my Movie

Movie Details

Title:   The Last Wave
Director:   Peter Weir
Year:   1977
Genre:   Apocalypse
Times Seen:   1
Last Seen:   10.09.05

Other Movies Seen By This Director (2)
- Master and Commander: The Far Side of the World
- The Truman Show

Notes History
Date Viewed Venue Note
10.09.05Alamo DowntownThis Screening is part of event: FantasticFest 2005
My last movie of the festival was showing at Alamo Downtown, not South Lamar. Malefique ended around 11:45. Sure it was Sunday at midnight, but dealing with downtown parking is always an unknown factor when you don't feel like paying. Lucky for the dozen or so of us that made it to the end of the fest alive and still wanted to see The Last Wave instead of Creep or The Birthday, The Alamo Downtown was running late. Yeah, big surprise.

I was treated to a rare few moments of being Mr. Popular, recognizing several people coming out of the Nightmare Before Christmas sing-a-long (with pumpkin carving, bobbing for apples, and (presumably) singing). That always makes me feel good... gets me awake and psyched to see more apocalyptic action. Kier-la introduced this one as well, asking how many of us had seen it before (only one raised his hand). Well, she said, we were in for a treat. It's a beautiful trippy movie and they were stoked to get a print of it for this fest since it's not really played around much anymore. With that, we settled into the film.

It was a perfect cap to the weekend for me. It played slow and hypnotic and almost hallucinatory, fitting exactly how I was feeling after so much time in darkened theaters mixed with so little sleep. When the radio starts flooding, it makes perfect sense. When the black rain casually starts dripping down on his windshield, it's like the way all of Cast A Deadly Spell SHOULD have been. David Gulpilil gives a solidly enigmatic performance; the scene where he brings Charlie to dinner at Richard Chamberlain's house is so deliberate and quiet... perfectly creepy. Then the movie makes this grand ramp up to what should be an anticlimax (just a few grainy wide-angle shots of a wave crashing) but feels sweeping and final. I was really captivated by it.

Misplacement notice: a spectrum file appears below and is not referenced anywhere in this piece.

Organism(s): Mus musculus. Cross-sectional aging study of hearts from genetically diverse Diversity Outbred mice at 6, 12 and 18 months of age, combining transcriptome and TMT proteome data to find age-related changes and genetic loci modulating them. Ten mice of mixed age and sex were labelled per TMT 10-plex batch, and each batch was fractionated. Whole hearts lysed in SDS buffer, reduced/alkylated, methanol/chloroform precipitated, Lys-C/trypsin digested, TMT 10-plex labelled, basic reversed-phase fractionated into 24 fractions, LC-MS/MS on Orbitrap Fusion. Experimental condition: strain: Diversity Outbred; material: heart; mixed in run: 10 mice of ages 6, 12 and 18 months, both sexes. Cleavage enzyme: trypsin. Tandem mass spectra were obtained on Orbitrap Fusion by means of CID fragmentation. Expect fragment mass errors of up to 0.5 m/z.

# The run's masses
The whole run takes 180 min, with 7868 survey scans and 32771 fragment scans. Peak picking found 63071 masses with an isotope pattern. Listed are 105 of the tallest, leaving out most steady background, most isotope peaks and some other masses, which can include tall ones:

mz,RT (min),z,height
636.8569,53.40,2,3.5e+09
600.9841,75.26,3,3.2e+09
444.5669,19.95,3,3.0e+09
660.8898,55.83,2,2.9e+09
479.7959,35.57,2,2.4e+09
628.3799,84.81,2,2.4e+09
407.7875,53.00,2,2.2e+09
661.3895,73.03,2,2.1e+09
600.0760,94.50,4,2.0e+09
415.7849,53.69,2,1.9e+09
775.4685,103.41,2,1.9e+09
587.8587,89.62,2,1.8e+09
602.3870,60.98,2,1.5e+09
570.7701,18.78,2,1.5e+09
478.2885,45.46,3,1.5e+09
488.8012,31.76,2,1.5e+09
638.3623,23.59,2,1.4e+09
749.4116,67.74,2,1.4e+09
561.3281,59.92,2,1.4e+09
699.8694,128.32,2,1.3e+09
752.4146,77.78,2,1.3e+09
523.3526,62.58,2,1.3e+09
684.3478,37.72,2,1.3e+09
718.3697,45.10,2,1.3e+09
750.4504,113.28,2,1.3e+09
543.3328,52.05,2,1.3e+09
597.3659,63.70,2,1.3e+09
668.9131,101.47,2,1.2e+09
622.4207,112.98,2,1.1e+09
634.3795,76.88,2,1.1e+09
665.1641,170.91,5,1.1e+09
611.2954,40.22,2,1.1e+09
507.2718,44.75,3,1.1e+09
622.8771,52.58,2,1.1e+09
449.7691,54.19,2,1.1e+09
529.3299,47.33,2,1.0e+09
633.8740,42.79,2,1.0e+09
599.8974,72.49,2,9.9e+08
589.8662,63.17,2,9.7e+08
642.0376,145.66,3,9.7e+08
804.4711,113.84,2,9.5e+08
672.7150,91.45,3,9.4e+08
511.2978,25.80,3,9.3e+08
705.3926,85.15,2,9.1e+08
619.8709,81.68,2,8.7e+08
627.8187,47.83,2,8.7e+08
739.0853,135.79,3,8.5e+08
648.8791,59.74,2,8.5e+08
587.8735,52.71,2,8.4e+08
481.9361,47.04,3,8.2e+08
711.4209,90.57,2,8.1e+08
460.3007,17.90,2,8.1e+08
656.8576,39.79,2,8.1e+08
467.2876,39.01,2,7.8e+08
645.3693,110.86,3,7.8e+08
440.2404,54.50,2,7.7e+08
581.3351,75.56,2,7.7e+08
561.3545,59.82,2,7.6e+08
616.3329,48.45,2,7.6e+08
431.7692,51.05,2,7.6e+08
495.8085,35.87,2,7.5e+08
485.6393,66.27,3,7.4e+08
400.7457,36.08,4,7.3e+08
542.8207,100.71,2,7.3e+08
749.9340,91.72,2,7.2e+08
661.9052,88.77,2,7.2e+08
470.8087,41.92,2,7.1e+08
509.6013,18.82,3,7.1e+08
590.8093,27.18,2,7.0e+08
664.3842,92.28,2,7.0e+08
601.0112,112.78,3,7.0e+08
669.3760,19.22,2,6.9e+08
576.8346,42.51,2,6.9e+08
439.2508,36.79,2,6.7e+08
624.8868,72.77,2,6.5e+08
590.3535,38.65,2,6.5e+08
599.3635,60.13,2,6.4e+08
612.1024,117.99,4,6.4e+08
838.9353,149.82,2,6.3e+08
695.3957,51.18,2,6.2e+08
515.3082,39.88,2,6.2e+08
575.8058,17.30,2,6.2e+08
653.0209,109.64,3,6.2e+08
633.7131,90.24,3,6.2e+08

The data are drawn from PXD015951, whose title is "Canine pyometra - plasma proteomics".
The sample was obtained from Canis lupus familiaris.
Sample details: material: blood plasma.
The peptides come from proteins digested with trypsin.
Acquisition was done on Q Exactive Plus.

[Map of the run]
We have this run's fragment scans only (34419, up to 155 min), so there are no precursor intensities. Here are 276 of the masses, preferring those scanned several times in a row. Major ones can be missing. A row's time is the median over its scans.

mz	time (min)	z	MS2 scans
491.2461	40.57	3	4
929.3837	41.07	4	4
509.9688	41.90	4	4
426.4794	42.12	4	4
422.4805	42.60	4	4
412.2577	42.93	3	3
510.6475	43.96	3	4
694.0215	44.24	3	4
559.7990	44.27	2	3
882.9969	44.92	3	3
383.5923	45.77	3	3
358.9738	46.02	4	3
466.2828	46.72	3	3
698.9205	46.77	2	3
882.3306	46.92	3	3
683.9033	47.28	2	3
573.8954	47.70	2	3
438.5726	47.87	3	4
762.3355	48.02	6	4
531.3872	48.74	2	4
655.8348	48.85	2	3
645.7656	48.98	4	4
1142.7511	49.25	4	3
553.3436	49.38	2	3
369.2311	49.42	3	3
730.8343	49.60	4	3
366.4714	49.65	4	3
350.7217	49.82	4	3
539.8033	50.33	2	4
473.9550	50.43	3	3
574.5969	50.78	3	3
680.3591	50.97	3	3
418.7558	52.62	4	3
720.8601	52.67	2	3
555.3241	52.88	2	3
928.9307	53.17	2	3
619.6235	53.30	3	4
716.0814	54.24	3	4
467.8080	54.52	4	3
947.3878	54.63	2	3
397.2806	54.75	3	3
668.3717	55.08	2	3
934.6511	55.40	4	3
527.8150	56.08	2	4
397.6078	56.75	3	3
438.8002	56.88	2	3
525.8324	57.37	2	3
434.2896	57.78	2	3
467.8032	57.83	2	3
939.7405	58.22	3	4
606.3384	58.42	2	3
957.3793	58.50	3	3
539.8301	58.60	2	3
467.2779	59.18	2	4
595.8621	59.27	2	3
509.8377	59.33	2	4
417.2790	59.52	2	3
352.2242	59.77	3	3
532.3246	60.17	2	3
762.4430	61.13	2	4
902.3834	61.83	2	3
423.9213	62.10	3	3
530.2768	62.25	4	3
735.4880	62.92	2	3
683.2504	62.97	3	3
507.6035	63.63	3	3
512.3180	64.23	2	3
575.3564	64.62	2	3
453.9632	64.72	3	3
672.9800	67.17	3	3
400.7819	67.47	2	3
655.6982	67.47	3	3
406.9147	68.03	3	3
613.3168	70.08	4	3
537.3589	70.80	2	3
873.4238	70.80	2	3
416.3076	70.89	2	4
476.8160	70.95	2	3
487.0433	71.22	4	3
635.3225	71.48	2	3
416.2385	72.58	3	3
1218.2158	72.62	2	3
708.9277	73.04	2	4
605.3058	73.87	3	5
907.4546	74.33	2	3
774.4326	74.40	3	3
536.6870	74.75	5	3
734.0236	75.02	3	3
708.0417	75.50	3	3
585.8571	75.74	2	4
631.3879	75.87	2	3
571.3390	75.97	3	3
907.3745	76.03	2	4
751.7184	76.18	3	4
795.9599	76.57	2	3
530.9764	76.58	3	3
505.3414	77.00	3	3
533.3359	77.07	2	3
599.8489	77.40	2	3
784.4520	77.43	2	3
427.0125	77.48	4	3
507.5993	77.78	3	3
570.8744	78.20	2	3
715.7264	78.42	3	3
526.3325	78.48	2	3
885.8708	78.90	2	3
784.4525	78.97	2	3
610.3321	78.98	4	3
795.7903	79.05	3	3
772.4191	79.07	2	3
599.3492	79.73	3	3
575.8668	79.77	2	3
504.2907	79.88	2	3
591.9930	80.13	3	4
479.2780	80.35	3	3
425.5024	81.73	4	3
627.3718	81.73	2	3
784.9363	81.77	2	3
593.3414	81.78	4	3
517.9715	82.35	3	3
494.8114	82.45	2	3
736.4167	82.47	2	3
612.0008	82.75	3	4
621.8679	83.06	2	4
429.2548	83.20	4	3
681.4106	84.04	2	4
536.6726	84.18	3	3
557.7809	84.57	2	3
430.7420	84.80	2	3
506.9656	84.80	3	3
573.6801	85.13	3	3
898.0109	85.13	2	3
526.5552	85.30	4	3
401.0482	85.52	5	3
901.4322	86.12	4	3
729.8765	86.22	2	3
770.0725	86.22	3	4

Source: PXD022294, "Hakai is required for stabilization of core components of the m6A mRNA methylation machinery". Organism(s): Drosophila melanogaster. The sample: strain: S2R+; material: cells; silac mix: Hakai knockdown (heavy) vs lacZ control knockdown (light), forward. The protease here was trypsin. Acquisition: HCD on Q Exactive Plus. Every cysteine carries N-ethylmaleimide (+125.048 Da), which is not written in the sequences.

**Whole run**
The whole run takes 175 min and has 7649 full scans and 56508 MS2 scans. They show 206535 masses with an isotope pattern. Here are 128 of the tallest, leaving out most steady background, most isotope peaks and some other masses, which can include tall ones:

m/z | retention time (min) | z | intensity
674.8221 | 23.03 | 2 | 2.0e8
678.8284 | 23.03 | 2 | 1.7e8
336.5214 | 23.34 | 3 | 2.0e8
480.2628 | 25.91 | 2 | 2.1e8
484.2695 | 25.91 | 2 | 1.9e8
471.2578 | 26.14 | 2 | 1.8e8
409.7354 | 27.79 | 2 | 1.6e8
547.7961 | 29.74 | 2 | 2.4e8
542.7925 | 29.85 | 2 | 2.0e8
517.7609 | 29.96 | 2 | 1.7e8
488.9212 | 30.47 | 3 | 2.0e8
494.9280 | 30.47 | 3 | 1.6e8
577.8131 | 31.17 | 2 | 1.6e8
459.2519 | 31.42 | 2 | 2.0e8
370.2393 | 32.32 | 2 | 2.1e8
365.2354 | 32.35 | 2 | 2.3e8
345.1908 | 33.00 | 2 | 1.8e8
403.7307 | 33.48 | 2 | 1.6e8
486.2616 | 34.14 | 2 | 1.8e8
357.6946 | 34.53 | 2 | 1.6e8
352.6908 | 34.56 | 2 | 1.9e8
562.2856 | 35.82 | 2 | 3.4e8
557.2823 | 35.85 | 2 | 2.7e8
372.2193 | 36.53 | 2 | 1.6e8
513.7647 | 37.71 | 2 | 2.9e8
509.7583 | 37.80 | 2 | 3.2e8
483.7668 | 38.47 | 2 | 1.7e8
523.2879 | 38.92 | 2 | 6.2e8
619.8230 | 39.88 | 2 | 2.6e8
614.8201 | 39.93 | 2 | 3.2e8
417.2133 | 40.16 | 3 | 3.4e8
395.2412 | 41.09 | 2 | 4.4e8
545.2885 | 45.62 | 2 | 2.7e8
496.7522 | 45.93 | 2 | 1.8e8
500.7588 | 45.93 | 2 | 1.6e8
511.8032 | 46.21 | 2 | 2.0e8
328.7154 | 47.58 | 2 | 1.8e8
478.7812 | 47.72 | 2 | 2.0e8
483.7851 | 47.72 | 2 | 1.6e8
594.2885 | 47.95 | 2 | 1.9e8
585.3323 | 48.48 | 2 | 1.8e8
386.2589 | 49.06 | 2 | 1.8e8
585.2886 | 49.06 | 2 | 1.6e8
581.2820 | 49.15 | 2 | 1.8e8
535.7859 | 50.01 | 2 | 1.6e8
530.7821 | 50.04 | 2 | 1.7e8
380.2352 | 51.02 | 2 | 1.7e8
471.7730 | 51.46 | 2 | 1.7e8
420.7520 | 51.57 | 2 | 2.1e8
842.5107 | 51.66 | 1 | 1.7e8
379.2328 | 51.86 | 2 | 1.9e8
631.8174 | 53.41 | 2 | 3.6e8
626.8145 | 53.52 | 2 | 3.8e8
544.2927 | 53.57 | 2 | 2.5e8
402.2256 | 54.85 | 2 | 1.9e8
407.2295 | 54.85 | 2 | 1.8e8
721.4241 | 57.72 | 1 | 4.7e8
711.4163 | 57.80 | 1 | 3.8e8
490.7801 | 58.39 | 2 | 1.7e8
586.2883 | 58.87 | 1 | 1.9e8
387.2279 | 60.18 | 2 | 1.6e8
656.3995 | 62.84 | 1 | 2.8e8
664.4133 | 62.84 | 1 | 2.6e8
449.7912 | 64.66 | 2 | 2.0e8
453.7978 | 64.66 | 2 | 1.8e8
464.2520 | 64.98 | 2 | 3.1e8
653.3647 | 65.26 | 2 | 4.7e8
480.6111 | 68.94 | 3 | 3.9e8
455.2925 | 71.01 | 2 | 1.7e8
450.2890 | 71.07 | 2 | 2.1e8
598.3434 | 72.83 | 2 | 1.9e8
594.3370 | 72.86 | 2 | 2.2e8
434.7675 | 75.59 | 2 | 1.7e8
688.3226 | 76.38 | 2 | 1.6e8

We walked downstairs, out into the world with FantasticFest officially over, and it was raining like a sonofabitch. Then we walked out in it and it stopped.

So that's it. 4 days, 16 films, 10 shorts, 2 panels, and some episodes of anime that I walked out on. Here's a short list of the five films that schedule limitations denied me from seeing:

The Birthday: Barton Fink, Blue Velvet, and Lovecraft were all thrown around in the various reviews and opinions of this film. The thing that kept me away was Corey Feldman doing his Jerry Lewis impersonation through the whole thing. It could've been good though, who knows. The director was around and apparently maybe gave some Q&A after the screenings. Before it, they were showing a short called Oh Mikey, apparently a spoof of '50s sitcoms.

G.O.R.A. which I caught the last half hour of. Most expensive film in Turkish history, epic sci-fi comedy with a character named Bob Marley Farouk. Heard mostly great things about this and enjoyed what I saw.

Marebito: another movie claiming Lovecraftian influence. I was going to see this over P but was persuaded against it. I dunno, the write-ups made it sound good, but having a non-budget and shooting it in 10 days probably tells you something. Oh Mikey showed before this one as well.

1990: Bronx Warriors: I missed the first half of this and am looking forward to filling that in via netflix DVD rental. Good early 80s Italian Post-apocalypse fun (set in the crumbling fallout of NYC).

No Blade of Grass: This is the movie I most regret not seeing. It's not out on DVD or VHS domestically as far as I know, and I love the whole Panic in Year Zero type of film. I really wish I could've seen it.

And finally, why the hell not, here's my Top 5 Favorite Films Seen at FantasticFest 2005!

1. Strings
Epic on a story level and a craftsman level, this film treats marionettes with the most creativity and ingenuity that I've seen in film ever. You really forget they're puppets but KNOW they're puppets at the same time. It's integral yet disregarded; a really fascinating and beautiful movie.

2. Hostel
I guess you could describe Hostel as fascinating and beautiful as well, but for completely different reasons. It's stark raving fun with no reservations or qualms about being what it is: a down and dirty grimy tale of the horrors waiting out there for dumb tourists. Of course, my horse!

3. Zathura
Transcending the family to be a great film for people of any age, Zathura is a really fun ride with a smart script, excellent kid actors, and some real laughs and thrills. A fascinating story with a beautiful blend of effects work, it's as solid as solid can be. In the words of Jon Favreau: "It's something that parents won't hate when they have to watch it 50 times with their kids."

4. Wolf Creek
A deceptively deliberate and simple horror movie, again, about what can happen to dumb tourists for pretty much no reason. Ok nothing is really fascinating here but the Australian scenery is beautiful. John Jarratt's laugh will probably haunt my dreams for months to come.

5. Miracle Mile
What do you you're given the deadline for the end of the world? You watch this movie! It's all the fun that the Apocalypse should be. Fascinating and beautiful. Ok I'm done.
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